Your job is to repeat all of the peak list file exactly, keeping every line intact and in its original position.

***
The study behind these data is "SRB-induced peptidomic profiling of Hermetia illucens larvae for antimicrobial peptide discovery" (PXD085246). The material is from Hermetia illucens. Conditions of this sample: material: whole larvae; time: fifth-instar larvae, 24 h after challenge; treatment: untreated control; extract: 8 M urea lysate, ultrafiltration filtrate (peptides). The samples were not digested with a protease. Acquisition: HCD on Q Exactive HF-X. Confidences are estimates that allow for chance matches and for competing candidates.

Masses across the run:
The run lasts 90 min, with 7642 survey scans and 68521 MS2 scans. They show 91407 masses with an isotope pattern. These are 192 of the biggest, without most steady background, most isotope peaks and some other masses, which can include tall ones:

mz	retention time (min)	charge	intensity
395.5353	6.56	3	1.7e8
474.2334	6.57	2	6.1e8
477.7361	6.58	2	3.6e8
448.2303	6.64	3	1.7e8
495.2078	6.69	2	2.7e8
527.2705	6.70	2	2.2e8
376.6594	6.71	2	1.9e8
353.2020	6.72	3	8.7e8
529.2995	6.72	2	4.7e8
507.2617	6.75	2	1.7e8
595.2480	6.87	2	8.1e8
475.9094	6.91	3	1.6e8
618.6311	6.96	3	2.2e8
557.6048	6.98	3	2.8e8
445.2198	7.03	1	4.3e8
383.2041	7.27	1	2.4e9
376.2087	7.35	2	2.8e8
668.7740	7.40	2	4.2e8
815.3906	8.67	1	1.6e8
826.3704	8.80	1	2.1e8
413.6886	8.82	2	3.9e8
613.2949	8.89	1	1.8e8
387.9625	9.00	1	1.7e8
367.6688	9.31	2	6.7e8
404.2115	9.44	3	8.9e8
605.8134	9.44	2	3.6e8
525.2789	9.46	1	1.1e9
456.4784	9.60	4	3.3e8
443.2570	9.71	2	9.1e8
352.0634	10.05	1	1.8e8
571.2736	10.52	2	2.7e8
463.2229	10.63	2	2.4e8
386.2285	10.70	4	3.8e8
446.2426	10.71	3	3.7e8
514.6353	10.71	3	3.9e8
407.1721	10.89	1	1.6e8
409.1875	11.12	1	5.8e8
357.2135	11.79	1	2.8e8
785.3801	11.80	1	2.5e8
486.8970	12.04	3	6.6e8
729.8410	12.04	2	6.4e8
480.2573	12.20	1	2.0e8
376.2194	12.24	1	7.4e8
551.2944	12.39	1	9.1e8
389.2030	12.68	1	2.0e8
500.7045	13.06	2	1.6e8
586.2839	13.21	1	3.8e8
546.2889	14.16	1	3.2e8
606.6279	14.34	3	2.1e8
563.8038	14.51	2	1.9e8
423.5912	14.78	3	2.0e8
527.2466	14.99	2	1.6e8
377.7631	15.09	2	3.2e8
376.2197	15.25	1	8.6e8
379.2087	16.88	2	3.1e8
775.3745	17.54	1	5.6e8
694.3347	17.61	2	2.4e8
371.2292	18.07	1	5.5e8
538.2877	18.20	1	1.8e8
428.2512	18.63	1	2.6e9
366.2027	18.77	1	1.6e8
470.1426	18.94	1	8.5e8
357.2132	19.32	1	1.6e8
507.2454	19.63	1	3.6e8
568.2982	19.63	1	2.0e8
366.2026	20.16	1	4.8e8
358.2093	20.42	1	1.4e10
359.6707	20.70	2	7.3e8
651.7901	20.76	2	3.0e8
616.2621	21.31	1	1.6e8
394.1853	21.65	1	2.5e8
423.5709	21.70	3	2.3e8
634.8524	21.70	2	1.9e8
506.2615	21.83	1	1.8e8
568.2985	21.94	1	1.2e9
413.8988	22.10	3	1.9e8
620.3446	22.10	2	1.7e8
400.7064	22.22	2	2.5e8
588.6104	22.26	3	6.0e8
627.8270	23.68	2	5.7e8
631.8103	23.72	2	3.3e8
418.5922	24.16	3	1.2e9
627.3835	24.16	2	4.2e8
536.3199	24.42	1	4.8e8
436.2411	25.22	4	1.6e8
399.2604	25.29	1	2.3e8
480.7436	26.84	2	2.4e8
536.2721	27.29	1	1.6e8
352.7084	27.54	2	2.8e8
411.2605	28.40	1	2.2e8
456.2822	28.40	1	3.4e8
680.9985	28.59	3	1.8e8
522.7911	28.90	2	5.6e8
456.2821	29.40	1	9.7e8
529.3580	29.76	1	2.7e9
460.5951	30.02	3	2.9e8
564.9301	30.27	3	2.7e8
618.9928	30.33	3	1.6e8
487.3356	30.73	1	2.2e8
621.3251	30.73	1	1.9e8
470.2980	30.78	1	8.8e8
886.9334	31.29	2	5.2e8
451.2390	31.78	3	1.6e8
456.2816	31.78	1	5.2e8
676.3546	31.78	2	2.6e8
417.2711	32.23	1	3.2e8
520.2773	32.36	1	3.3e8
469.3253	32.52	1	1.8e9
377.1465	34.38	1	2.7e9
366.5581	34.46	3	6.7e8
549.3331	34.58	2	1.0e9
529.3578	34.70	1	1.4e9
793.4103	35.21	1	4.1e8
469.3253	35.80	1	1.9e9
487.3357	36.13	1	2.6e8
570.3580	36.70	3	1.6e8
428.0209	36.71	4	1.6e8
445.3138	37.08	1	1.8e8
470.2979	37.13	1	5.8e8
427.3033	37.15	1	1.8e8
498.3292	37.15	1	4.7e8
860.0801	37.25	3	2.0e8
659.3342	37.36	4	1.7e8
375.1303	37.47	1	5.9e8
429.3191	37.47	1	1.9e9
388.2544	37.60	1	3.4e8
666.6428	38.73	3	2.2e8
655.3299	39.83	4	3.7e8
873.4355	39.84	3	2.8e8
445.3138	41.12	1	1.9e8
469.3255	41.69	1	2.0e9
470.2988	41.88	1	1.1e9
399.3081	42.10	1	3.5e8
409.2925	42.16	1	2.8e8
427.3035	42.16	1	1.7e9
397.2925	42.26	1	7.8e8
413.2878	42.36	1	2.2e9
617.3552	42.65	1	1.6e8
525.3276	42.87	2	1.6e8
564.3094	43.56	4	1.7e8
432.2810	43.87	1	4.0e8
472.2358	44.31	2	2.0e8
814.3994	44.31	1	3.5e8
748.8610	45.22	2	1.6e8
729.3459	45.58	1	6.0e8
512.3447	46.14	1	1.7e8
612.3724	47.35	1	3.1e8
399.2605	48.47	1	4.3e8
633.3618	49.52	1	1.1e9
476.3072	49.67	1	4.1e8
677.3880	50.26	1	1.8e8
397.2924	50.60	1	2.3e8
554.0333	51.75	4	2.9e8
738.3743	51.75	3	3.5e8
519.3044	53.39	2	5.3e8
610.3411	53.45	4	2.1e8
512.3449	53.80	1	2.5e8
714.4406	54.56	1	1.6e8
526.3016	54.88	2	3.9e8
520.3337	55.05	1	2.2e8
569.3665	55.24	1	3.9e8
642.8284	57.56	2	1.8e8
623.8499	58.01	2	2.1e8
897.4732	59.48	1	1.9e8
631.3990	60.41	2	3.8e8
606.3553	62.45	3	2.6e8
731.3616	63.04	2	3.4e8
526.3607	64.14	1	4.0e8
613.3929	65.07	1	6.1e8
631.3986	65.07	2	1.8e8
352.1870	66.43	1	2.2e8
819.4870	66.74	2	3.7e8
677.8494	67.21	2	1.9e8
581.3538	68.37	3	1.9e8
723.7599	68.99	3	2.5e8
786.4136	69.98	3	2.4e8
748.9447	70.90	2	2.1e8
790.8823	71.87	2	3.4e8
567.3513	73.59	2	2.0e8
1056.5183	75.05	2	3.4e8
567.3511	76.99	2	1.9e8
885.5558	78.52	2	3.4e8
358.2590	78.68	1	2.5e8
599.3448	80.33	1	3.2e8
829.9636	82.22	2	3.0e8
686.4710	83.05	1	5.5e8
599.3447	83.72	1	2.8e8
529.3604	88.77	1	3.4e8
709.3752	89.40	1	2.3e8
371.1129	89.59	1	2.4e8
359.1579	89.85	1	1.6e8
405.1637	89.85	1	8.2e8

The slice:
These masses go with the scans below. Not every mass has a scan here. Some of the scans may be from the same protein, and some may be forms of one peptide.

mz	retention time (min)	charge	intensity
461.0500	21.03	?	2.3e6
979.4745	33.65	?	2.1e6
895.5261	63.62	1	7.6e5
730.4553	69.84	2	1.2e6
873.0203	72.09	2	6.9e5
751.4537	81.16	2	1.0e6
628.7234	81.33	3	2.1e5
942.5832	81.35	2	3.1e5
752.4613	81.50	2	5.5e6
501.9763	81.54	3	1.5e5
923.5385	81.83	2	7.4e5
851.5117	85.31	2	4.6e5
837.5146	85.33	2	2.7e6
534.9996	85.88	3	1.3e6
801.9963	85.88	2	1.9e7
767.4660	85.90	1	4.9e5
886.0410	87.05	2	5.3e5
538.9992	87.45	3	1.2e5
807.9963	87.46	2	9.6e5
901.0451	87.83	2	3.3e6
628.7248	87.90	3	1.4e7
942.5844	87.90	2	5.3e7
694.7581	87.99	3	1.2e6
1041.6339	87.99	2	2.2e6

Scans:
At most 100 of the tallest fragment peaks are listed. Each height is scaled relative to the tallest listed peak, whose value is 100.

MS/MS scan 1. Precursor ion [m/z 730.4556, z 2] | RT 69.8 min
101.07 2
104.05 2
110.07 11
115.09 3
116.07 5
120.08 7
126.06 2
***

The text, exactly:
The study behind these data is "SRB-induced peptidomic profiling of Hermetia illucens larvae for antimicrobial peptide discovery" (PXD085246). The material is from Hermetia illucens. Conditions of this sample: material: whole larvae; time: fifth-instar larvae, 24 h after challenge; treatment: untreated control; extract: 8 M urea lysate, ultrafiltration filtrate (peptides). The samples were not digested with a protease. Acquisition: HCD on Q Exactive HF-X. Confidences are estimates that allow for chance matches and for competing candidates.

Masses across the run:
The run lasts 90 min, with 7642 survey scans and 68521 MS2 scans. They show 91407 masses with an isotope pattern. These are 192 of the biggest, without most steady background, most isotope peaks and some other masses, which can include tall ones:

mz	retention time (min)	charge	intensity
395.5353	6.56	3	1.7e8
474.2334	6.57	2	6.1e8
477.7361	6.58	2	3.6e8
448.2303	6.64	3	1.7e8
495.2078	6.69	2	2.7e8
527.2705	6.70	2	2.2e8
376.6594	6.71	2	1.9e8
353.2020	6.72	3	8.7e8
529.2995	6.72	2	4.7e8
507.2617	6.75	2	1.7e8
595.2480	6.87	2	8.1e8
475.9094	6.91	3	1.6e8
618.6311	6.96	3	2.2e8
557.6048	6.98	3	2.8e8
445.2198	7.03	1	4.3e8
383.2041	7.27	1	2.4e9
376.2087	7.35	2	2.8e8
668.7740	7.40	2	4.2e8
815.3906	8.67	1	1.6e8
826.3704	8.80	1	2.1e8
413.6886	8.82	2	3.9e8
613.2949	8.89	1	1.8e8
387.9625	9.00	1	1.7e8
367.6688	9.31	2	6.7e8
404.2115	9.44	3	8.9e8
605.8134	9.44	2	3.6e8
525.2789	9.46	1	1.1e9
456.4784	9.60	4	3.3e8
443.2570	9.71	2	9.1e8
352.0634	10.05	1	1.8e8
571.2736	10.52	2	2.7e8
463.2229	10.63	2	2.4e8
386.2285	10.70	4	3.8e8
446.2426	10.71	3	3.7e8
514.6353	10.71	3	3.9e8
407.1721	10.89	1	1.6e8
409.1875	11.12	1	5.8e8
357.2135	11.79	1	2.8e8
785.3801	11.80	1	2.5e8
486.8970	12.04	3	6.6e8
729.8410	12.04	2	6.4e8
480.2573	12.20	1	2.0e8
376.2194	12.24	1	7.4e8
551.2944	12.39	1	9.1e8
389.2030	12.68	1	2.0e8
500.7045	13.06	2	1.6e8
586.2839	13.21	1	3.8e8
546.2889	14.16	1	3.2e8
606.6279	14.34	3	2.1e8
563.8038	14.51	2	1.9e8
423.5912	14.78	3	2.0e8
527.2466	14.99	2	1.6e8
377.7631	15.09	2	3.2e8
376.2197	15.25	1	8.6e8
379.2087	16.88	2	3.1e8
775.3745	17.54	1	5.6e8
694.3347	17.61	2	2.4e8
371.2292	18.07	1	5.5e8
538.2877	18.20	1	1.8e8
428.2512	18.63	1	2.6e9
366.2027	18.77	1	1.6e8
470.1426	18.94	1	8.5e8
357.2132	19.32	1	1.6e8
507.2454	19.63	1	3.6e8
568.2982	19.63	1	2.0e8
366.2026	20.16	1	4.8e8
358.2093	20.42	1	1.4e10
359.6707	20.70	2	7.3e8
651.7901	20.76	2	3.0e8
616.2621	21.31	1	1.6e8
394.1853	21.65	1	2.5e8
423.5709	21.70	3	2.3e8
634.8524	21.70	2	1.9e8
506.2615	21.83	1	1.8e8
568.2985	21.94	1	1.2e9
413.8988	22.10	3	1.9e8
620.3446	22.10	2	1.7e8
400.7064	22.22	2	2.5e8
588.6104	22.26	3	6.0e8
627.8270	23.68	2	5.7e8
631.8103	23.72	2	3.3e8
418.5922	24.16	3	1.2e9
627.3835	24.16	2	4.2e8
536.3199	24.42	1	4.8e8
436.2411	25.22	4	1.6e8
399.2604	25.29	1	2.3e8
480.7436	26.84	2	2.4e8
536.2721	27.29	1	1.6e8
352.7084	27.54	2	2.8e8
411.2605	28.40	1	2.2e8
456.2822	28.40	1	3.4e8
680.9985	28.59	3	1.8e8
522.7911	28.90	2	5.6e8
456.2821	29.40	1	9.7e8
529.3580	29.76	1	2.7e9
460.5951	30.02	3	2.9e8
564.9301	30.27	3	2.7e8
618.9928	30.33	3	1.6e8
487.3356	30.73	1	2.2e8
621.3251	30.73	1	1.9e8
470.2980	30.78	1	8.8e8
886.9334	31.29	2	5.2e8
451.2390	31.78	3	1.6e8
456.2816	31.78	1	5.2e8
676.3546	31.78	2	2.6e8
417.2711	32.23	1	3.2e8
520.2773	32.36	1	3.3e8
469.3253	32.52	1	1.8e9
377.1465	34.38	1	2.7e9
366.5581	34.46	3	6.7e8
549.3331	34.58	2	1.0e9
529.3578	34.70	1	1.4e9
793.4103	35.21	1	4.1e8
469.3253	35.80	1	1.9e9
487.3357	36.13	1	2.6e8
570.3580	36.70	3	1.6e8
428.0209	36.71	4	1.6e8
445.3138	37.08	1	1.8e8
470.2979	37.13	1	5.8e8
427.3033	37.15	1	1.8e8
498.3292	37.15	1	4.7e8
860.0801	37.25	3	2.0e8
659.3342	37.36	4	1.7e8
375.1303	37.47	1	5.9e8
429.3191	37.47	1	1.9e9
388.2544	37.60	1	3.4e8
666.6428	38.73	3	2.2e8
655.3299	39.83	4	3.7e8
873.4355	39.84	3	2.8e8
445.3138	41.12	1	1.9e8
469.3255	41.69	1	2.0e9
470.2988	41.88	1	1.1e9
399.3081	42.10	1	3.5e8
409.2925	42.16	1	2.8e8
427.3035	42.16	1	1.7e9
397.2925	42.26	1	7.8e8
413.2878	42.36	1	2.2e9
617.3552	42.65	1	1.6e8
525.3276	42.87	2	1.6e8
564.3094	43.56	4	1.7e8
432.2810	43.87	1	4.0e8
472.2358	44.31	2	2.0e8
814.3994	44.31	1	3.5e8
748.8610	45.22	2	1.6e8
729.3459	45.58	1	6.0e8
512.3447	46.14	1	1.7e8
612.3724	47.35	1	3.1e8
399.2605	48.47	1	4.3e8
633.3618	49.52	1	1.1e9
476.3072	49.67	1	4.1e8
677.3880	50.26	1	1.8e8
397.2924	50.60	1	2.3e8
554.0333	51.75	4	2.9e8
738.3743	51.75	3	3.5e8
519.3044	53.39	2	5.3e8
610.3411	53.45	4	2.1e8
512.3449	53.80	1	2.5e8
714.4406	54.56	1	1.6e8
526.3016	54.88	2	3.9e8
520.3337	55.05	1	2.2e8
569.3665	55.24	1	3.9e8
642.8284	57.56	2	1.8e8
623.8499	58.01	2	2.1e8
897.4732	59.48	1	1.9e8
631.3990	60.41	2	3.8e8
606.3553	62.45	3	2.6e8
731.3616	63.04	2	3.4e8
526.3607	64.14	1	4.0e8
613.3929	65.07	1	6.1e8
631.3986	65.07	2	1.8e8
352.1870	66.43	1	2.2e8
819.4870	66.74	2	3.7e8
677.8494	67.21	2	1.9e8
581.3538	68.37	3	1.9e8
723.7599	68.99	3	2.5e8
786.4136	69.98	3	2.4e8
748.9447	70.90	2	2.1e8
790.8823	71.87	2	3.4e8
567.3513	73.59	2	2.0e8
1056.5183	75.05	2	3.4e8
567.3511	76.99	2	1.9e8
885.5558	78.52	2	3.4e8
358.2590	78.68	1	2.5e8
599.3448	80.33	1	3.2e8
829.9636	82.22	2	3.0e8
686.4710	83.05	1	5.5e8
599.3447	83.72	1	2.8e8
529.3604	88.77	1	3.4e8
709.3752	89.40	1	2.3e8
371.1129	89.59	1	2.4e8
359.1579	89.85	1	1.6e8
405.1637	89.85	1	8.2e8

The slice:
These masses go with the scans below. Not every mass has a scan here. Some of the scans may be from the same protein, and some may be forms of one peptide.

mz	retention time (min)	charge	intensity
461.0500	21.03	?	2.3e6
979.4745	33.65	?	2.1e6
895.5261	63.62	1	7.6e5
730.4553	69.84	2	1.2e6
873.0203	72.09	2	6.9e5
751.4537	81.16	2	1.0e6
628.7234	81.33	3	2.1e5
942.5832	81.35	2	3.1e5
752.4613	81.50	2	5.5e6
501.9763	81.54	3	1.5e5
923.5385	81.83	2	7.4e5
851.5117	85.31	2	4.6e5
837.5146	85.33	2	2.7e6
534.9996	85.88	3	1.3e6
801.9963	85.88	2	1.9e7
767.4660	85.90	1	4.9e5
886.0410	87.05	2	5.3e5
538.9992	87.45	3	1.2e5
807.9963	87.46	2	9.6e5
901.0451	87.83	2	3.3e6
628.7248	87.90	3	1.4e7
942.5844	87.90	2	5.3e7
694.7581	87.99	3	1.2e6
1041.6339	87.99	2	2.2e6

Scans:
At most 100 of the tallest fragment peaks are listed. Each height is scaled relative to the tallest listed peak, whose value is 100.

MS/MS scan 1. Precursor ion [m/z 730.4556, z 2] | RT 69.8 min
101.07 2
104.05 2
110.07 11
115.09 3
116.07 5
120.08 7
126.06 2